Under a new Pennsylvania law that will affect many real estate transactions, property owners who get behind on their taxes on one property will have a lien slapped against all their other properties in that county.
I admit to being blindsided by this new law. I can’t comprehend how it was passed without being blocked by Realtors, mortgage lenders and title insurers.
Vacant home image via Shutterstock.
I can only imagine that they didn’t see it coming, or couldn’t conceive that the legislators would give it credence. Maybe they didn’t understand the full complexity of its unintended consequences.
The system that was already in place for collection of delinquent property taxes in Pennsylvania worked just fine. I hear that the impetus for this law was Philadelphia. I fail to see why the entire state must suffer for the failure of Philadelphia to manage its business.
The implications of this new law are still being digested.
In short, when a title is searched, we are now required to discover ALL real estate owned by the vested owner in the county. We then must check to see if there are any liened delinquent property taxes owed, and then ALL of the liened delinquent property taxes owed for ANY properties owned by this entity will be considered a LIEN against ALL property they own in that county.
Here are some thoughts on how that might impact Pennsylvania residents:
1. A seller in a purchase transaction who is in financial distress having delinquent taxes on more than one piece of real estate in a county will have difficulty liquidating individual properties, as there may not be sufficient equity in one transaction to cover all outstanding delinquent tax obligations. In these cases, buyers of the property would not be able to complete their transaction and by the time this information has been discovered are likely to have spent significant time and money on the potential purchase.
2. A borrower in a refinance transaction who is in financial distress having delinquent taxes on more than one piece of real estate in a county will have difficulty liquidating individual properties, as there may not be sufficient equity in one transaction to cover all outstanding delinquent tax obligations.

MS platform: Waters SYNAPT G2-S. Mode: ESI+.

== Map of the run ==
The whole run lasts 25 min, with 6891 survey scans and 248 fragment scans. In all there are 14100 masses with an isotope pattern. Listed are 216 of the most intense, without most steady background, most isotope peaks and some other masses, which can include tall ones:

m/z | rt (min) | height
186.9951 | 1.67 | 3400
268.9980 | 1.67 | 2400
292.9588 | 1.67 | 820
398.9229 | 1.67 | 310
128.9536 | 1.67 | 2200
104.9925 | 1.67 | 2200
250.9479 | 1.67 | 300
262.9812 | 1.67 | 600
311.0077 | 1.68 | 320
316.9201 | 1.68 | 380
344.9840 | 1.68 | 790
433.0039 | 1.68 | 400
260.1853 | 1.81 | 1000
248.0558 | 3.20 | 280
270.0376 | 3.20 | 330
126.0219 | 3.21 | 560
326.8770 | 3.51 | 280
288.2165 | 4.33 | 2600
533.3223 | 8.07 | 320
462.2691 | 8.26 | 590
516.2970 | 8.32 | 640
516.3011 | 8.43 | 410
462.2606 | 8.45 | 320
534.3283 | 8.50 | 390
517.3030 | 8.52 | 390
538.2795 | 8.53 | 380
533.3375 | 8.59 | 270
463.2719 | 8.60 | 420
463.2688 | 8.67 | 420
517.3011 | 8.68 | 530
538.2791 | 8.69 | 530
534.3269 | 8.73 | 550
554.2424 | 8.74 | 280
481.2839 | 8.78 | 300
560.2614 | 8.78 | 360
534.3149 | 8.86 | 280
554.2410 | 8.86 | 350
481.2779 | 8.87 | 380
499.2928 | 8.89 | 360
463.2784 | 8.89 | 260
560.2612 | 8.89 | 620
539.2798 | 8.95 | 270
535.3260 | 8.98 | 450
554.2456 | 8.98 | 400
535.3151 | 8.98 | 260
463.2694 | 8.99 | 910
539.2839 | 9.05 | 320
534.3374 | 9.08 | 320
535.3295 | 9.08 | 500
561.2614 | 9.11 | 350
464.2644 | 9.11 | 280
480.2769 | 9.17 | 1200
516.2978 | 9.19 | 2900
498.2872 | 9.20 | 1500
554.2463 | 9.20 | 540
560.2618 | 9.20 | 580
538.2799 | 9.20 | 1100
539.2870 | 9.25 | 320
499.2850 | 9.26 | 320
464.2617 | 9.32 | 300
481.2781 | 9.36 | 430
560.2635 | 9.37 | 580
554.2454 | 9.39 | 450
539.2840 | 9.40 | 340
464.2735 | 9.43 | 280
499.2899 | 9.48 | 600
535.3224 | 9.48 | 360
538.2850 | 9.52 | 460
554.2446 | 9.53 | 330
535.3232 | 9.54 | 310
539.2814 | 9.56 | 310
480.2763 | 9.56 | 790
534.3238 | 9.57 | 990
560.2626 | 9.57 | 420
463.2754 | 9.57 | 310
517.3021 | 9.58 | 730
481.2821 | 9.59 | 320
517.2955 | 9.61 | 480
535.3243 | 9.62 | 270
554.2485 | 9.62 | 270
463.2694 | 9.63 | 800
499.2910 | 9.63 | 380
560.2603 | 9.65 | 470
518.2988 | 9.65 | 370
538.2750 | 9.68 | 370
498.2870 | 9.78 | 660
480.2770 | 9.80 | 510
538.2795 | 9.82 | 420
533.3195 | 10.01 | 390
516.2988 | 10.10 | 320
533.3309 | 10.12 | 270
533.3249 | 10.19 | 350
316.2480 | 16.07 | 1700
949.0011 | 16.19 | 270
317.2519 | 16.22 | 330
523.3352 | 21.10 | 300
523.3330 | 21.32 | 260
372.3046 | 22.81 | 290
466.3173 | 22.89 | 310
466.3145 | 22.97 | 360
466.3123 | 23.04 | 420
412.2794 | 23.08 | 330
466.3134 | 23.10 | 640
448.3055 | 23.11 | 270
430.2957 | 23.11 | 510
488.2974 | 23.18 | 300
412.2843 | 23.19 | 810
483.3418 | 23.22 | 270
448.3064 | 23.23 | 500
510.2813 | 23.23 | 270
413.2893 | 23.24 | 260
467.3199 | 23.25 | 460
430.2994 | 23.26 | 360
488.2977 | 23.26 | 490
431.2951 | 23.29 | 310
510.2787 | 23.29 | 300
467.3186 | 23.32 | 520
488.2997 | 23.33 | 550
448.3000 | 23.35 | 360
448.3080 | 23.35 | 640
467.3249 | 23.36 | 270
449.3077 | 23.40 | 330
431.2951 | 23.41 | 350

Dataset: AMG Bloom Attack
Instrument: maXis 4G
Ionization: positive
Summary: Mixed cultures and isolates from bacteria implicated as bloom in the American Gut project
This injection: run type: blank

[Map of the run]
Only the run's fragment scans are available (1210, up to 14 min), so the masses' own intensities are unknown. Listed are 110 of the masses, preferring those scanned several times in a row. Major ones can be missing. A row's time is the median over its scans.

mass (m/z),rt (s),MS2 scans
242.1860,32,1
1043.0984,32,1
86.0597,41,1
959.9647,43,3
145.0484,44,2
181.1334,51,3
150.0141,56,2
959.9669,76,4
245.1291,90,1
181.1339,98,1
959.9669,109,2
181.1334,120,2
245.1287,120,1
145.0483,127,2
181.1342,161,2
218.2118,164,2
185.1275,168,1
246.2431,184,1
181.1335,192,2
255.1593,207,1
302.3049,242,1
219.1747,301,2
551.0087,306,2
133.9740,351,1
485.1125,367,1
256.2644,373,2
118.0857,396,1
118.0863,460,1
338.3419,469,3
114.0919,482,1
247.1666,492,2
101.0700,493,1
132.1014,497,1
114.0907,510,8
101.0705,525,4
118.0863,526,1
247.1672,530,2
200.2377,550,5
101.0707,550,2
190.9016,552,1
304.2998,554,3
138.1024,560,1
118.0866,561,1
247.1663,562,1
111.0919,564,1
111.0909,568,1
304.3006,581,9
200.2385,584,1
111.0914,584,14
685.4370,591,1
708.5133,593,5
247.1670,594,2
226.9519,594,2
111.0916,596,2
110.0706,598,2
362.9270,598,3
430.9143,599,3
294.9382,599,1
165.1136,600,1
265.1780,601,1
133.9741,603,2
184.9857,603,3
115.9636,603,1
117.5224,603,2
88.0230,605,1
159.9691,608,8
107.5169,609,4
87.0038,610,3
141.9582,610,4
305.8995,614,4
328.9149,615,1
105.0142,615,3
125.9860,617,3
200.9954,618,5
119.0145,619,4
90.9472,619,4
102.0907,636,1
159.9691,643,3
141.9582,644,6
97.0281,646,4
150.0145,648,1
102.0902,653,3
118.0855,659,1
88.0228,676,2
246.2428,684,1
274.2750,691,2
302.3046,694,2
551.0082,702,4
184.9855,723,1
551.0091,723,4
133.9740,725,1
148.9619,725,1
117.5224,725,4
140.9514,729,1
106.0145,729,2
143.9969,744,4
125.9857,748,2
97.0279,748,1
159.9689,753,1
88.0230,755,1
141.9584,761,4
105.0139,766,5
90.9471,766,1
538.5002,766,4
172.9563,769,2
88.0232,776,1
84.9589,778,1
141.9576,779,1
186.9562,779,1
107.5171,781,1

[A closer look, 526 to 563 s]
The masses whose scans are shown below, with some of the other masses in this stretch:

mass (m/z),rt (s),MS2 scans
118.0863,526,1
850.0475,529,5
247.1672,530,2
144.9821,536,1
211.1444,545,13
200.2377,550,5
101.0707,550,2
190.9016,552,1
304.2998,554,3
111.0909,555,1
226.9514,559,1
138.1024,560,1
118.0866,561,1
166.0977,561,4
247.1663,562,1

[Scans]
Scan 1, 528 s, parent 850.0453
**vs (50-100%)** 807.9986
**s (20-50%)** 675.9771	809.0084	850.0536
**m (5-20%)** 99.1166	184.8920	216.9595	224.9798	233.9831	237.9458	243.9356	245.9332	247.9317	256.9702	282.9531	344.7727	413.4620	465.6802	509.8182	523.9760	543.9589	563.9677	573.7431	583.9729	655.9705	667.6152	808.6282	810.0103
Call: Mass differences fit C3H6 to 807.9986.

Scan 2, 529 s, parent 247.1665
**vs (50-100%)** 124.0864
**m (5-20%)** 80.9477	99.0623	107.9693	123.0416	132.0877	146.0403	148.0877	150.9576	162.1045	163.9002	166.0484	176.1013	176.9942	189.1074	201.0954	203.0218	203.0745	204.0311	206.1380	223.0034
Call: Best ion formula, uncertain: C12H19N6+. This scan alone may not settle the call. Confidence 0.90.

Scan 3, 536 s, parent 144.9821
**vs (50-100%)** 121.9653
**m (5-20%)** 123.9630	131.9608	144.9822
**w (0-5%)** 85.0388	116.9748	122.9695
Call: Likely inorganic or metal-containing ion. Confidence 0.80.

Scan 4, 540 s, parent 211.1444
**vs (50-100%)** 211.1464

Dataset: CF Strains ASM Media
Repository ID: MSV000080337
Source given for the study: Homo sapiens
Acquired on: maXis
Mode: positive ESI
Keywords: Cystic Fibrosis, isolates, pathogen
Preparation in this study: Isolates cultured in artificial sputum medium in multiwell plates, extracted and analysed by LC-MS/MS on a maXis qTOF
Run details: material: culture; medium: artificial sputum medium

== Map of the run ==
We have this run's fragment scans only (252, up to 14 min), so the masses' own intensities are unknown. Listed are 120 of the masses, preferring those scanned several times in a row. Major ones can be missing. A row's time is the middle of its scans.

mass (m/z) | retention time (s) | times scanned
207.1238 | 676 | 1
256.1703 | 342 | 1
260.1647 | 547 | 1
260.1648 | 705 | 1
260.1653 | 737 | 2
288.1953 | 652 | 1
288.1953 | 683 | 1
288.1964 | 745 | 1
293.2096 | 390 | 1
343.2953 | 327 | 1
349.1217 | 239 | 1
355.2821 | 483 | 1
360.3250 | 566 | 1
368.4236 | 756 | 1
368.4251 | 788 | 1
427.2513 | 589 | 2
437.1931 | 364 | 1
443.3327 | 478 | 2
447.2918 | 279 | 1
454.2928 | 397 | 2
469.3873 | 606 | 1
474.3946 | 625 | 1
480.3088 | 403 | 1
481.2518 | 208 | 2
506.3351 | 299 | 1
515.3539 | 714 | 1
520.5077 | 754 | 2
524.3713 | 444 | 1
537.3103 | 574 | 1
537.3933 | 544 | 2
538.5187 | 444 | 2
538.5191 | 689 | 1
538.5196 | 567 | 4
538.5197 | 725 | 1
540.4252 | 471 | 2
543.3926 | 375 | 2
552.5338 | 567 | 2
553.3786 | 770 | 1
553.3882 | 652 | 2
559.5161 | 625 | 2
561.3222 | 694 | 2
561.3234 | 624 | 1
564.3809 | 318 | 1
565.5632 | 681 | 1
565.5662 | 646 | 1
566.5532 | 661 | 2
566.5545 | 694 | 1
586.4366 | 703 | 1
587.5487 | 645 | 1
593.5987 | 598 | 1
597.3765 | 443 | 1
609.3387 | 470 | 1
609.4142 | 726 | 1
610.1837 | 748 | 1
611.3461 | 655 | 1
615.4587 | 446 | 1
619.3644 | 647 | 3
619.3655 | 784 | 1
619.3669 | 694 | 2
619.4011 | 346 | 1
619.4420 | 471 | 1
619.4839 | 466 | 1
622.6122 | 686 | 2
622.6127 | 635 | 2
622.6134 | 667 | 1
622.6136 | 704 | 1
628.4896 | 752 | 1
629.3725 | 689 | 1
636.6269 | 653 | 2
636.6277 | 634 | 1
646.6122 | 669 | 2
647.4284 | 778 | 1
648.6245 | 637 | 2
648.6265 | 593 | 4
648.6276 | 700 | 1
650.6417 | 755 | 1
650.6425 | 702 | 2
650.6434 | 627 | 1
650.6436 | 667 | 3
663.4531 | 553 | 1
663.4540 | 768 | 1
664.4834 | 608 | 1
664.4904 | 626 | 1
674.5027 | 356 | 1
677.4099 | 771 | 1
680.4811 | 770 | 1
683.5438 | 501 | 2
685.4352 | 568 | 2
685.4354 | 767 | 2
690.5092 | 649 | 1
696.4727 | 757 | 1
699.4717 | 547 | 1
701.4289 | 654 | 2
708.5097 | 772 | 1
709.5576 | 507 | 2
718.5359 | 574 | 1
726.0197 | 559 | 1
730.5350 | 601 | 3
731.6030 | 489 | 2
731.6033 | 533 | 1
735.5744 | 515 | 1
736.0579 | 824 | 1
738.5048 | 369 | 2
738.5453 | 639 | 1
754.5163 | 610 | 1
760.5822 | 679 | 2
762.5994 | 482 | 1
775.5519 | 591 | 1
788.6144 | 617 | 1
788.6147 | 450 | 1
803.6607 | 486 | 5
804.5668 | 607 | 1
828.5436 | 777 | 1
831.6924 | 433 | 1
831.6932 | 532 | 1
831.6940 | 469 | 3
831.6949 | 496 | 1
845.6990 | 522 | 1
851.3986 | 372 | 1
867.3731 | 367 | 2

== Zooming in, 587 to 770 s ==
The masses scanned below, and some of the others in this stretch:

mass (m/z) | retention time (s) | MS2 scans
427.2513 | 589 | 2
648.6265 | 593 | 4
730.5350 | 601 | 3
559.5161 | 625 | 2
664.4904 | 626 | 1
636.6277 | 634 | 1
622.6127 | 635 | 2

3. Large entities who take title to real estate following foreclosure — including Fannie Mae, Freddie Mac, HUD, VA, and lots of mortgage lenders — are likely to have delinquent property taxes outstanding on multiple properties. I can only imagine the complexity of the search process, competing transactions taking place at the same time and deciding who has paid what at what time. I just can’t conceive of how these entities will cover shortages to pay all taxes as these REO properties close.
Perhaps they will simply advance funds to clear delinquent taxes on all properties as they acquire them. Even so, we will have to live through a period of transition that might be crazy.
4. Increased search time and costs, which will be passed on to consumers in some fashion yet to be determined.
5. Pennsylvania businesses — including real estate offices, mortgage lenders, and title insurance agents such as myself — will suffer loss of productivity and, more importantly, loss of out-of-pocket funds expended for transactions that might have otherwise closed if not for this new law.
We had a good system in place for collection of delinquent property taxes. Allowing a transaction to close always results in the delinquencies for each property to be resolved individually.
Now, with this new law, you are likely to see LESS collection of delinquencies as people are unable to move properties due to lack of equity sufficient to cover delinquencies on multiple properties.
Diane Cipa is general manager of The Closing Specialists in Ligonier, Pa.